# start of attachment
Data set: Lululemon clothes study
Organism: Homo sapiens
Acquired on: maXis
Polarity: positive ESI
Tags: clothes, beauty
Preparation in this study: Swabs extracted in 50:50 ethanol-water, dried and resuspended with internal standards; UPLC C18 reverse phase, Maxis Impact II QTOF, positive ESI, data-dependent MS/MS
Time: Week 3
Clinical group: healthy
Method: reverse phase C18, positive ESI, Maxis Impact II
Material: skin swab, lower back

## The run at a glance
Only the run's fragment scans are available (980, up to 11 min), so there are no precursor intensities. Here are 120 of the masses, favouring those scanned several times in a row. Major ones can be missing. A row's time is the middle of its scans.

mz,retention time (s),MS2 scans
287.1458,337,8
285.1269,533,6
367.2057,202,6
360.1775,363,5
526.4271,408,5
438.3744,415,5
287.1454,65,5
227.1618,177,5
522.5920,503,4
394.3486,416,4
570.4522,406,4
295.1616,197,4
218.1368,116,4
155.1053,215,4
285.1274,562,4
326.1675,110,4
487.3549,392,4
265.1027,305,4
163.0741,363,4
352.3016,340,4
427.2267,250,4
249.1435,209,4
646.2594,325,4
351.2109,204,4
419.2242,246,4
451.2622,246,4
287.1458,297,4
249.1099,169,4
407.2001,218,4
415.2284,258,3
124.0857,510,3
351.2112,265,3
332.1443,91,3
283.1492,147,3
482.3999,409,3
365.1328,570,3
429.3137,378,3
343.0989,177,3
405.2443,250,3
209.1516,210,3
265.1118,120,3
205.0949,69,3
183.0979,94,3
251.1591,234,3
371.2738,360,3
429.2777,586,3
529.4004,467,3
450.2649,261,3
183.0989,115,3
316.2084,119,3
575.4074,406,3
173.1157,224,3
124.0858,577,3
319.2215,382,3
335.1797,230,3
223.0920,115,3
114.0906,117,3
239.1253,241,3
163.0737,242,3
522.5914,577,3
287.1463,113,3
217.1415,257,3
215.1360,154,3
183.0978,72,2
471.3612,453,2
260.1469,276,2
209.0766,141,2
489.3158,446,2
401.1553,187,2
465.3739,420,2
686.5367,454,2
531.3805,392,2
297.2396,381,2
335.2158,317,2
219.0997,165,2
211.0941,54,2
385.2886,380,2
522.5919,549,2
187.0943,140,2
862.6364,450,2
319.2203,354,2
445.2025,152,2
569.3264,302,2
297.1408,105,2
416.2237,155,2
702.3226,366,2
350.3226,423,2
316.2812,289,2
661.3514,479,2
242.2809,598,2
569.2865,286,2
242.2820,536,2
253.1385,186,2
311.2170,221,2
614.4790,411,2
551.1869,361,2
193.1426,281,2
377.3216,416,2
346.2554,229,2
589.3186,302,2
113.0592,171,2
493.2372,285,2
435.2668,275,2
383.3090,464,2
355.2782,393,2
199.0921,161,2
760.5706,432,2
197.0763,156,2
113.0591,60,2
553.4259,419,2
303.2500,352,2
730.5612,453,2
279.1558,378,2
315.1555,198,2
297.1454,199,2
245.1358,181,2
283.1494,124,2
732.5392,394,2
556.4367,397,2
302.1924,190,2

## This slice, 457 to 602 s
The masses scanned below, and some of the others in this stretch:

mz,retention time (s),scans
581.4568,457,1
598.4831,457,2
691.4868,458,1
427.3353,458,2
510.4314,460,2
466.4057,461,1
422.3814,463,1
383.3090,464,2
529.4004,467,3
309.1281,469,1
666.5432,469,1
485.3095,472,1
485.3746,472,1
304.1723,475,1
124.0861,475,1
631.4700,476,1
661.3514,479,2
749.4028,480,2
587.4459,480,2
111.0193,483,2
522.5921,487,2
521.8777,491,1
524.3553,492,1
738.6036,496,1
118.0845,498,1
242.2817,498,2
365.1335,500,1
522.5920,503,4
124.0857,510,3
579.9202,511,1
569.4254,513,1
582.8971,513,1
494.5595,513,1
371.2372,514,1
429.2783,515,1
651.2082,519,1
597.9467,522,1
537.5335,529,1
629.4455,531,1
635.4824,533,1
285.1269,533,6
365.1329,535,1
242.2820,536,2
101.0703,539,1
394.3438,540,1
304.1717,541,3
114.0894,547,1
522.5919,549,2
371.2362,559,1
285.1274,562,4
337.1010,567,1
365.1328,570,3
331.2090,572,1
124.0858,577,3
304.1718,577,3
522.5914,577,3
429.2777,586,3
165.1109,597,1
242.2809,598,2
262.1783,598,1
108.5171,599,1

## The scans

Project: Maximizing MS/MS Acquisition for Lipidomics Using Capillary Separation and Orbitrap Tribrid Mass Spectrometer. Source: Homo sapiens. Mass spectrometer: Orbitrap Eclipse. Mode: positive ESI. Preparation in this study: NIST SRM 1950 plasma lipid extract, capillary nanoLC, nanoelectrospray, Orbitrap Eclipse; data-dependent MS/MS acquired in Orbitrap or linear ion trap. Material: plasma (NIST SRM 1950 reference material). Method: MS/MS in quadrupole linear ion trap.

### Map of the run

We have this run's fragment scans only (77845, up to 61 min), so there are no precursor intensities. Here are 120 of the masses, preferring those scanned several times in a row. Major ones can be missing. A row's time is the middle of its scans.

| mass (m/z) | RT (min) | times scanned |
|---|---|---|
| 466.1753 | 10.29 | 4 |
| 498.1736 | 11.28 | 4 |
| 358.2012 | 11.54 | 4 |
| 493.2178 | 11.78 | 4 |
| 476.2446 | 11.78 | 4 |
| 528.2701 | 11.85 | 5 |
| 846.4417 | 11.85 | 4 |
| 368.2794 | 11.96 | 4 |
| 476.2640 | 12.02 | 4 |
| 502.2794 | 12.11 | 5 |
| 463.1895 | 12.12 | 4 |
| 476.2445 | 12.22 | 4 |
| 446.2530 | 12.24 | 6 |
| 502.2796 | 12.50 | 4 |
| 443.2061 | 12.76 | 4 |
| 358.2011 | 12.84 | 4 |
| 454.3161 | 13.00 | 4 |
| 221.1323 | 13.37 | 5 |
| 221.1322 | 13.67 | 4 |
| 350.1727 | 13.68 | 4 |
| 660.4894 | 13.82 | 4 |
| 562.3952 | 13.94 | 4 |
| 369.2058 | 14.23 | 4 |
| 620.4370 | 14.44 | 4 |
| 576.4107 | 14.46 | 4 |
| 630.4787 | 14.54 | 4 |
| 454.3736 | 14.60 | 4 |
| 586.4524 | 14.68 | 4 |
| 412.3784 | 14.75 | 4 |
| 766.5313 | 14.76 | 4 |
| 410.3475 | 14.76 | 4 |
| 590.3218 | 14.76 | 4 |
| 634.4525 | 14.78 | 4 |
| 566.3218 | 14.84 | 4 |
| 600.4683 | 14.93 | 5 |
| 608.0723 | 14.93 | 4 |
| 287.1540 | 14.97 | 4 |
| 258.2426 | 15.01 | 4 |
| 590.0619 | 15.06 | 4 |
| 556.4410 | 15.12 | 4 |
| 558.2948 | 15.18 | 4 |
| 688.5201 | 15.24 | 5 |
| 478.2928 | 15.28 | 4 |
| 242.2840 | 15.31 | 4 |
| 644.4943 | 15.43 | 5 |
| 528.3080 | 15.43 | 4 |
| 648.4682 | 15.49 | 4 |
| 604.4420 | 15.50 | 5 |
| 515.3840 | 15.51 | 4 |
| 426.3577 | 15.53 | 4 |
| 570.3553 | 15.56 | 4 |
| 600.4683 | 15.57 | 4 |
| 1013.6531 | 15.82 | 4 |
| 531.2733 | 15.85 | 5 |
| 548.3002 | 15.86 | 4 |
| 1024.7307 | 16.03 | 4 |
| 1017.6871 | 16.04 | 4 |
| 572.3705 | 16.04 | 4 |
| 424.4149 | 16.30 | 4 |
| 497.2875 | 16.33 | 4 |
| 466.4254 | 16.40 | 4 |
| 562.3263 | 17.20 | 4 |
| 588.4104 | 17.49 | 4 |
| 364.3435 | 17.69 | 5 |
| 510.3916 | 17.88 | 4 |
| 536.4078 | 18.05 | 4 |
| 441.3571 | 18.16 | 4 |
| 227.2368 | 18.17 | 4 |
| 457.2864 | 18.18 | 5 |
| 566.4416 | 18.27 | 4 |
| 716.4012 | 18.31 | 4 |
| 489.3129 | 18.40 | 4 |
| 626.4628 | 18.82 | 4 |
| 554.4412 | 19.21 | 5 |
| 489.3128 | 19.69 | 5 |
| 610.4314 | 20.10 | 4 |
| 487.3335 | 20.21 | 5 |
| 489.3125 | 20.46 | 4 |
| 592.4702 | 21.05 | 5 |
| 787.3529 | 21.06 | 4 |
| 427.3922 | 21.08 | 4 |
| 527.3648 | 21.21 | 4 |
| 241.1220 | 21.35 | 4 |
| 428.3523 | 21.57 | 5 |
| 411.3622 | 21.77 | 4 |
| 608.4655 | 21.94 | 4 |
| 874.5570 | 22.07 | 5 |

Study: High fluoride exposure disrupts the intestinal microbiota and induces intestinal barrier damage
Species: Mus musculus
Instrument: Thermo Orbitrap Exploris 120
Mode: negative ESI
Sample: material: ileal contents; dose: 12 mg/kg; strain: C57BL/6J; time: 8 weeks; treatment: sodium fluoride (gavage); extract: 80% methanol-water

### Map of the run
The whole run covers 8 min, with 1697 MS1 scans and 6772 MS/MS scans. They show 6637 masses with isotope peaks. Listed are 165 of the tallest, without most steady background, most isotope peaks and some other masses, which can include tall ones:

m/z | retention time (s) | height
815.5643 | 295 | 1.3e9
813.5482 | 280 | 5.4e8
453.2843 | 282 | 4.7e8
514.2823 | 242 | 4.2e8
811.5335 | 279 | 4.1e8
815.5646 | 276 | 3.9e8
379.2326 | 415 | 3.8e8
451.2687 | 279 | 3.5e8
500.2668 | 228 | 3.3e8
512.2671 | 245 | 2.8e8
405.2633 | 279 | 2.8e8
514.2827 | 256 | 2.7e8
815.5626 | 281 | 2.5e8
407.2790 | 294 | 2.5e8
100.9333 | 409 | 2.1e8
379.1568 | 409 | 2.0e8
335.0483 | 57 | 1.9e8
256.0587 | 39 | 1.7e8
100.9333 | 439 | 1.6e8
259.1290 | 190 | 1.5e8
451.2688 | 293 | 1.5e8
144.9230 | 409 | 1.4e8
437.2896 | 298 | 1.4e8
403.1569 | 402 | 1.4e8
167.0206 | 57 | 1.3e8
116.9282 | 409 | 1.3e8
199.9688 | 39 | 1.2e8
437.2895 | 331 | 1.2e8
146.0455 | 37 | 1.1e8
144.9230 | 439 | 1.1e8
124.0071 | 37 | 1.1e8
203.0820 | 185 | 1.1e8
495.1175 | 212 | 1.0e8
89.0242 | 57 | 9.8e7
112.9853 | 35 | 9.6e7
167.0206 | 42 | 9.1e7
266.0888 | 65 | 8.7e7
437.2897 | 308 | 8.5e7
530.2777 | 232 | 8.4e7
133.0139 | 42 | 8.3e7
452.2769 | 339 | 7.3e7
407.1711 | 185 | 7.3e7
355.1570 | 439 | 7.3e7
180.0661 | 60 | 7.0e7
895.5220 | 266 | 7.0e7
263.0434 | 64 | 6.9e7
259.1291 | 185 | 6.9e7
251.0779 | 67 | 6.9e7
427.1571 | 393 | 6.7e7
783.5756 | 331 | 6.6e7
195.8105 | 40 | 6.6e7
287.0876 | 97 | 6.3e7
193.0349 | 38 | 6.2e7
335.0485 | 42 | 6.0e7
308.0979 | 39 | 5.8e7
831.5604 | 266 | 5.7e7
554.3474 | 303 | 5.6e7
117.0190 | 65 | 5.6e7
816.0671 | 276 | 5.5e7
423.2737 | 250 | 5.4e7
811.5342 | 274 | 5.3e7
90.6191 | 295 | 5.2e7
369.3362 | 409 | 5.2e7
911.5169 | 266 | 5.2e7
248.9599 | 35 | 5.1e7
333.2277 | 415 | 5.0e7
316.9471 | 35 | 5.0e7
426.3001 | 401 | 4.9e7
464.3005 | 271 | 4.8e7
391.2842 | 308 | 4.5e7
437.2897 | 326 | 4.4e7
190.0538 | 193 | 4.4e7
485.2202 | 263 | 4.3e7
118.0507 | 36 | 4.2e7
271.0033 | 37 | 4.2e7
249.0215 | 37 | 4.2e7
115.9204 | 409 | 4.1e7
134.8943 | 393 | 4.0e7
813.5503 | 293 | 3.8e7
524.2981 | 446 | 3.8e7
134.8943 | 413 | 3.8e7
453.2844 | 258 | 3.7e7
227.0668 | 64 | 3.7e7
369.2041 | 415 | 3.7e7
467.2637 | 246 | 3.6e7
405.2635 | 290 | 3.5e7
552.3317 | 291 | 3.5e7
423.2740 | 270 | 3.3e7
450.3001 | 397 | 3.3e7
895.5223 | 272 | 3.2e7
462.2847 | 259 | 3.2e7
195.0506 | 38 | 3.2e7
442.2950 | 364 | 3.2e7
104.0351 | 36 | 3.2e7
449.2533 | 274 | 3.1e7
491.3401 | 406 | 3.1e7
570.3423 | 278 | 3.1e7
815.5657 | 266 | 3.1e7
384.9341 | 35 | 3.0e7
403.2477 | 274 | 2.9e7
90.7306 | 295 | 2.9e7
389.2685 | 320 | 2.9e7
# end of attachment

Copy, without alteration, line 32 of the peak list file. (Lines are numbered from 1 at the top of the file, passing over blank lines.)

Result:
163.0741,363,4